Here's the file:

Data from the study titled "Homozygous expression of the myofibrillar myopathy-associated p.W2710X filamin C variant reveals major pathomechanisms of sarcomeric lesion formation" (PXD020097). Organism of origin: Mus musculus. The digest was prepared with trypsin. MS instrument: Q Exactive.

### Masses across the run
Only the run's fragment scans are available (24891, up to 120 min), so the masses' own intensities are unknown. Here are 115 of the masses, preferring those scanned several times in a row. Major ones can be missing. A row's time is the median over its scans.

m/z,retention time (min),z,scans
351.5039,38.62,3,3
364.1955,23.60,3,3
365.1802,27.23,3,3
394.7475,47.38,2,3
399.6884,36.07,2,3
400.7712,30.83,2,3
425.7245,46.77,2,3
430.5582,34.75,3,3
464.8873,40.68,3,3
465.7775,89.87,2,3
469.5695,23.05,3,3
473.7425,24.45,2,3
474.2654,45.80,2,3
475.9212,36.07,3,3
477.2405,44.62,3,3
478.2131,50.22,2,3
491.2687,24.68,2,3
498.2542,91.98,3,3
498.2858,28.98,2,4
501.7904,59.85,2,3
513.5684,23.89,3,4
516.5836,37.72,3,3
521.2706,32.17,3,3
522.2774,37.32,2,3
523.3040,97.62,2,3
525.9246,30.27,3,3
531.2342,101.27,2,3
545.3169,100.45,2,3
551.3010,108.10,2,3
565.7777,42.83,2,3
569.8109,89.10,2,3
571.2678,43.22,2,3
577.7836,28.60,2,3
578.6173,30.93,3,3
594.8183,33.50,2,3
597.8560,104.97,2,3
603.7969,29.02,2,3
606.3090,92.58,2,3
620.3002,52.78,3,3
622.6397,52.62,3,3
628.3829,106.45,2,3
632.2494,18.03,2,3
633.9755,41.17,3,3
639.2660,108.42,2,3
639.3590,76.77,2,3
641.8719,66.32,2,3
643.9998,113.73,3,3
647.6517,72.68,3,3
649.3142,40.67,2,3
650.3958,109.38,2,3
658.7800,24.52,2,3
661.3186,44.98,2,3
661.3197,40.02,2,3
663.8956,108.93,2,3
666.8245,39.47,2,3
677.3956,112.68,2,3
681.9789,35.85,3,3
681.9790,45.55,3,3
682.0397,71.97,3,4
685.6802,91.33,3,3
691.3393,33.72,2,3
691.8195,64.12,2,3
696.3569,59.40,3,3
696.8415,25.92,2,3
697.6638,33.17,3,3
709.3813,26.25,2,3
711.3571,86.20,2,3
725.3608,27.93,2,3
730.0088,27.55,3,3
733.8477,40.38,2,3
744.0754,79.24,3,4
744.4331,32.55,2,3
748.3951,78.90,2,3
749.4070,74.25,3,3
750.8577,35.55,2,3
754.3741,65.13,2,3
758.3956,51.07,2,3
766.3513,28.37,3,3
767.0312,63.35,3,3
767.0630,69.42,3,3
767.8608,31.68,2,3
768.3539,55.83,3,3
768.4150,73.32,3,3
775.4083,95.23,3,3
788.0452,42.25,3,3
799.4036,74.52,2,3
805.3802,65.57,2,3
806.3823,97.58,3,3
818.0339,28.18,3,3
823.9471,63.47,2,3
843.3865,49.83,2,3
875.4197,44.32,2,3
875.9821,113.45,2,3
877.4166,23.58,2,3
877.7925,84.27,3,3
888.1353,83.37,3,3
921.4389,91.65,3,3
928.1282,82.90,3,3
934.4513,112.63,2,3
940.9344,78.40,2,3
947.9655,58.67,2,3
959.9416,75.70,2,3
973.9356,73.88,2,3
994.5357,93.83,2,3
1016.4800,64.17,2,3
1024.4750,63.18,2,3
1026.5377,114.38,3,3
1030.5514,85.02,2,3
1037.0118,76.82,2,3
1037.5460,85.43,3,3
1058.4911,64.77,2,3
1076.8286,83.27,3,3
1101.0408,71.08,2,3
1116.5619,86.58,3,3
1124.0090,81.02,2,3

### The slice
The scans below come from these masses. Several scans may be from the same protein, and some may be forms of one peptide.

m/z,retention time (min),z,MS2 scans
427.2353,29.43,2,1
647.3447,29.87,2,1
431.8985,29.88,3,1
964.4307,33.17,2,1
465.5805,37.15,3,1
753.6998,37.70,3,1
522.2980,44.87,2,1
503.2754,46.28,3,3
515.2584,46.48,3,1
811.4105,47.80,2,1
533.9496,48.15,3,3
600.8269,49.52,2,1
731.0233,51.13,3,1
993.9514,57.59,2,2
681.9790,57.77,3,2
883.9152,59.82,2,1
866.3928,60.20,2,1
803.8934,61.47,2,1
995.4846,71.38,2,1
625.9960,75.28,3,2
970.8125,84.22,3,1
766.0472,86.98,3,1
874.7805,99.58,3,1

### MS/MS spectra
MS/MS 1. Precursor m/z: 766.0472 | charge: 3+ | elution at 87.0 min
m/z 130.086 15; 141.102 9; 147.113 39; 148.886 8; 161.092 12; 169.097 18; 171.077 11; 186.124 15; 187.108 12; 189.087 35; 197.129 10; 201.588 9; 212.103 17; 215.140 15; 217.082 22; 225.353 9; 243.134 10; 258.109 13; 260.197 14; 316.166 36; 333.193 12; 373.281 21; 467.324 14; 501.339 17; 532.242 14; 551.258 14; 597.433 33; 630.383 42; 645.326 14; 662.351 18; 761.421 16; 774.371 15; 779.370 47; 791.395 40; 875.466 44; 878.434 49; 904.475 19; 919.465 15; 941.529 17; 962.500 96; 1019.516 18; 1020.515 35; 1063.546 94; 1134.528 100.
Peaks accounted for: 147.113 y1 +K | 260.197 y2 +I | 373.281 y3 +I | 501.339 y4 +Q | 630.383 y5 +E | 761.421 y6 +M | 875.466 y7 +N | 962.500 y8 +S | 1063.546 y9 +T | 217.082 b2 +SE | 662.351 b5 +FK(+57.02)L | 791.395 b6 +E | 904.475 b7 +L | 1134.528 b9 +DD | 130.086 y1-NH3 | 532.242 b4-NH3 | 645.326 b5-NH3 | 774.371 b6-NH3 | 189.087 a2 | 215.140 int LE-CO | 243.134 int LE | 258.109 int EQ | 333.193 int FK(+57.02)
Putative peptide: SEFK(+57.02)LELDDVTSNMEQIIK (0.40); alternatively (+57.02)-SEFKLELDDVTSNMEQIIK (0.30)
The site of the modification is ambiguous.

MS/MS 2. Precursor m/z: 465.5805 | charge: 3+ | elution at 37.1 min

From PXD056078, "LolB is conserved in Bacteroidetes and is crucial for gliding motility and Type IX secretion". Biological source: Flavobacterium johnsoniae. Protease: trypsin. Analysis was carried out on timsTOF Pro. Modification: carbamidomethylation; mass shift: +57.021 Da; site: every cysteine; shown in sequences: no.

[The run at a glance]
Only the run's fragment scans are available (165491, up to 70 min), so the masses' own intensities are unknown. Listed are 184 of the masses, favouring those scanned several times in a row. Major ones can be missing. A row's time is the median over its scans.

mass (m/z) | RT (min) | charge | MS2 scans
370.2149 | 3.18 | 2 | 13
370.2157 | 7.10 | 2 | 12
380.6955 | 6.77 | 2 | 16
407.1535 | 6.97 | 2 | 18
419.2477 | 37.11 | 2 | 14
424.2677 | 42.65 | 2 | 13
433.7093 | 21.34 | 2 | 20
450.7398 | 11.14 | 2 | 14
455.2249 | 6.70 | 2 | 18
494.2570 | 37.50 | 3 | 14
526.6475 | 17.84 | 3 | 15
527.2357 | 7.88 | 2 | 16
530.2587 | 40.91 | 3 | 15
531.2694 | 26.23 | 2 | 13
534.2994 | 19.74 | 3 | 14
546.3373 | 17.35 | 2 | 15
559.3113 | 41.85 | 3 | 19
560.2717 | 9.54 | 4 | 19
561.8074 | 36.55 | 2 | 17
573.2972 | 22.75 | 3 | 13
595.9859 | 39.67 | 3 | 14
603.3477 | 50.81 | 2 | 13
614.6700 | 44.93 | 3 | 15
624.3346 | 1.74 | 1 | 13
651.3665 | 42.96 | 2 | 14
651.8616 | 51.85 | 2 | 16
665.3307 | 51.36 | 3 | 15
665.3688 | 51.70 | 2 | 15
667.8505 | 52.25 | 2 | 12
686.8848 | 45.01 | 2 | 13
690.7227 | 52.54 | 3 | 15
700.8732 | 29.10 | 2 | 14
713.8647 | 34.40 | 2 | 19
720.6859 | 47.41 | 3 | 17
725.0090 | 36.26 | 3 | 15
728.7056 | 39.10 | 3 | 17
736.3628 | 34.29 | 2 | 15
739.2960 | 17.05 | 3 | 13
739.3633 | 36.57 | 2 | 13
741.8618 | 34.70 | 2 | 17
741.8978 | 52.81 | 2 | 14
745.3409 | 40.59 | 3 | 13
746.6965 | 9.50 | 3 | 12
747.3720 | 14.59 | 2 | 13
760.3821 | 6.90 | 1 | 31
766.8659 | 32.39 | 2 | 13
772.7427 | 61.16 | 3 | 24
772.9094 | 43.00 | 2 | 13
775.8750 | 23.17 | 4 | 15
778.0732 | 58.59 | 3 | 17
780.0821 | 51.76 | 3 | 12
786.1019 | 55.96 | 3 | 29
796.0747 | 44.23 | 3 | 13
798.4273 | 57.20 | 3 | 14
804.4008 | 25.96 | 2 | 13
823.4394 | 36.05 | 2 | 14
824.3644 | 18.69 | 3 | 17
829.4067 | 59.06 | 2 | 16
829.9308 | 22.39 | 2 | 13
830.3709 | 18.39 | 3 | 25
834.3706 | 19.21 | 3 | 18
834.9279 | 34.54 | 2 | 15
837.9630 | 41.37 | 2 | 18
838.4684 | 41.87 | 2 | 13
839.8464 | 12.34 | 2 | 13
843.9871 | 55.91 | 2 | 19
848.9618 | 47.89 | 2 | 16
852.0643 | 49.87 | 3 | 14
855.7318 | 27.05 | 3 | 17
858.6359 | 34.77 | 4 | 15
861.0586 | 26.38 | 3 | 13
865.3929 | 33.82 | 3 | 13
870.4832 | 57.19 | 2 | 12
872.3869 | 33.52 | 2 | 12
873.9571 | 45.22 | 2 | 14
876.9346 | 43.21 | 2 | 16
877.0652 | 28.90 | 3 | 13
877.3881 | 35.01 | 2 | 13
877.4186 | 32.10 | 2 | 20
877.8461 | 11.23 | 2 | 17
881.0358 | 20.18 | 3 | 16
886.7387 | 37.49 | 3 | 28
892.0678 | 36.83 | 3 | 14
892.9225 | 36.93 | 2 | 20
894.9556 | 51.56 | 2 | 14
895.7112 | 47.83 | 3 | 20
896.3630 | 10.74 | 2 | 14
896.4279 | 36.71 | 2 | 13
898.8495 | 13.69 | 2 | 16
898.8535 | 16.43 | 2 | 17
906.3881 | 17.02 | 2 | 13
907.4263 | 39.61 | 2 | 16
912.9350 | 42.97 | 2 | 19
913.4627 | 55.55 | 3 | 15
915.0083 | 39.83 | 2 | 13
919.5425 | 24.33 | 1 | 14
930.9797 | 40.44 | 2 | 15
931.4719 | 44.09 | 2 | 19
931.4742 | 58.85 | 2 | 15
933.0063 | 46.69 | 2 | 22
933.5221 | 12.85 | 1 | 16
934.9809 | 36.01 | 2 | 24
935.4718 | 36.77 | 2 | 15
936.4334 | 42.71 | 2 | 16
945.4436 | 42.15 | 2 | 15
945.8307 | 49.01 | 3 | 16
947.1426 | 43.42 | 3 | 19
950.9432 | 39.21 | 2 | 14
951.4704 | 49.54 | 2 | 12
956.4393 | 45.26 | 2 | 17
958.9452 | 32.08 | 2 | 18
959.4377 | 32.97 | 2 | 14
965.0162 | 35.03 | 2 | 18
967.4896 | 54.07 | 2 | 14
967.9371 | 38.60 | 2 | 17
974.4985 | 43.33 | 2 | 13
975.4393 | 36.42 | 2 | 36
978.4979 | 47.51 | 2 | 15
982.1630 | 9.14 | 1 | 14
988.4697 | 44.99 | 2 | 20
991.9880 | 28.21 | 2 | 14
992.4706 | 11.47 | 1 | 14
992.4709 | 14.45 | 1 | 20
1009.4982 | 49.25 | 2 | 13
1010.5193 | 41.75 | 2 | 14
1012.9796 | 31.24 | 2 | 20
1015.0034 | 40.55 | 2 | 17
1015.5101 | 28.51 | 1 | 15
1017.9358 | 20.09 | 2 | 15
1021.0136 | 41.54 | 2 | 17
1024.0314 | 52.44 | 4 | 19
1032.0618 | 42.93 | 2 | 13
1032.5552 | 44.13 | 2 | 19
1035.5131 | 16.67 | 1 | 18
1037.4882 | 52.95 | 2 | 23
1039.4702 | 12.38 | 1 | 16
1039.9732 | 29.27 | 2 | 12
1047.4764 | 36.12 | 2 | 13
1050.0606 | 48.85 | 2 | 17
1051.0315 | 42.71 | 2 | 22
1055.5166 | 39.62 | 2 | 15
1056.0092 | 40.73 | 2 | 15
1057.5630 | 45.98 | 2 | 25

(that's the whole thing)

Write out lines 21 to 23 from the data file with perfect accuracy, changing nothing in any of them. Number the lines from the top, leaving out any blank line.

491.2687,24.68,2,3
498.2542,91.98,3,3
498.2858,28.98,2,4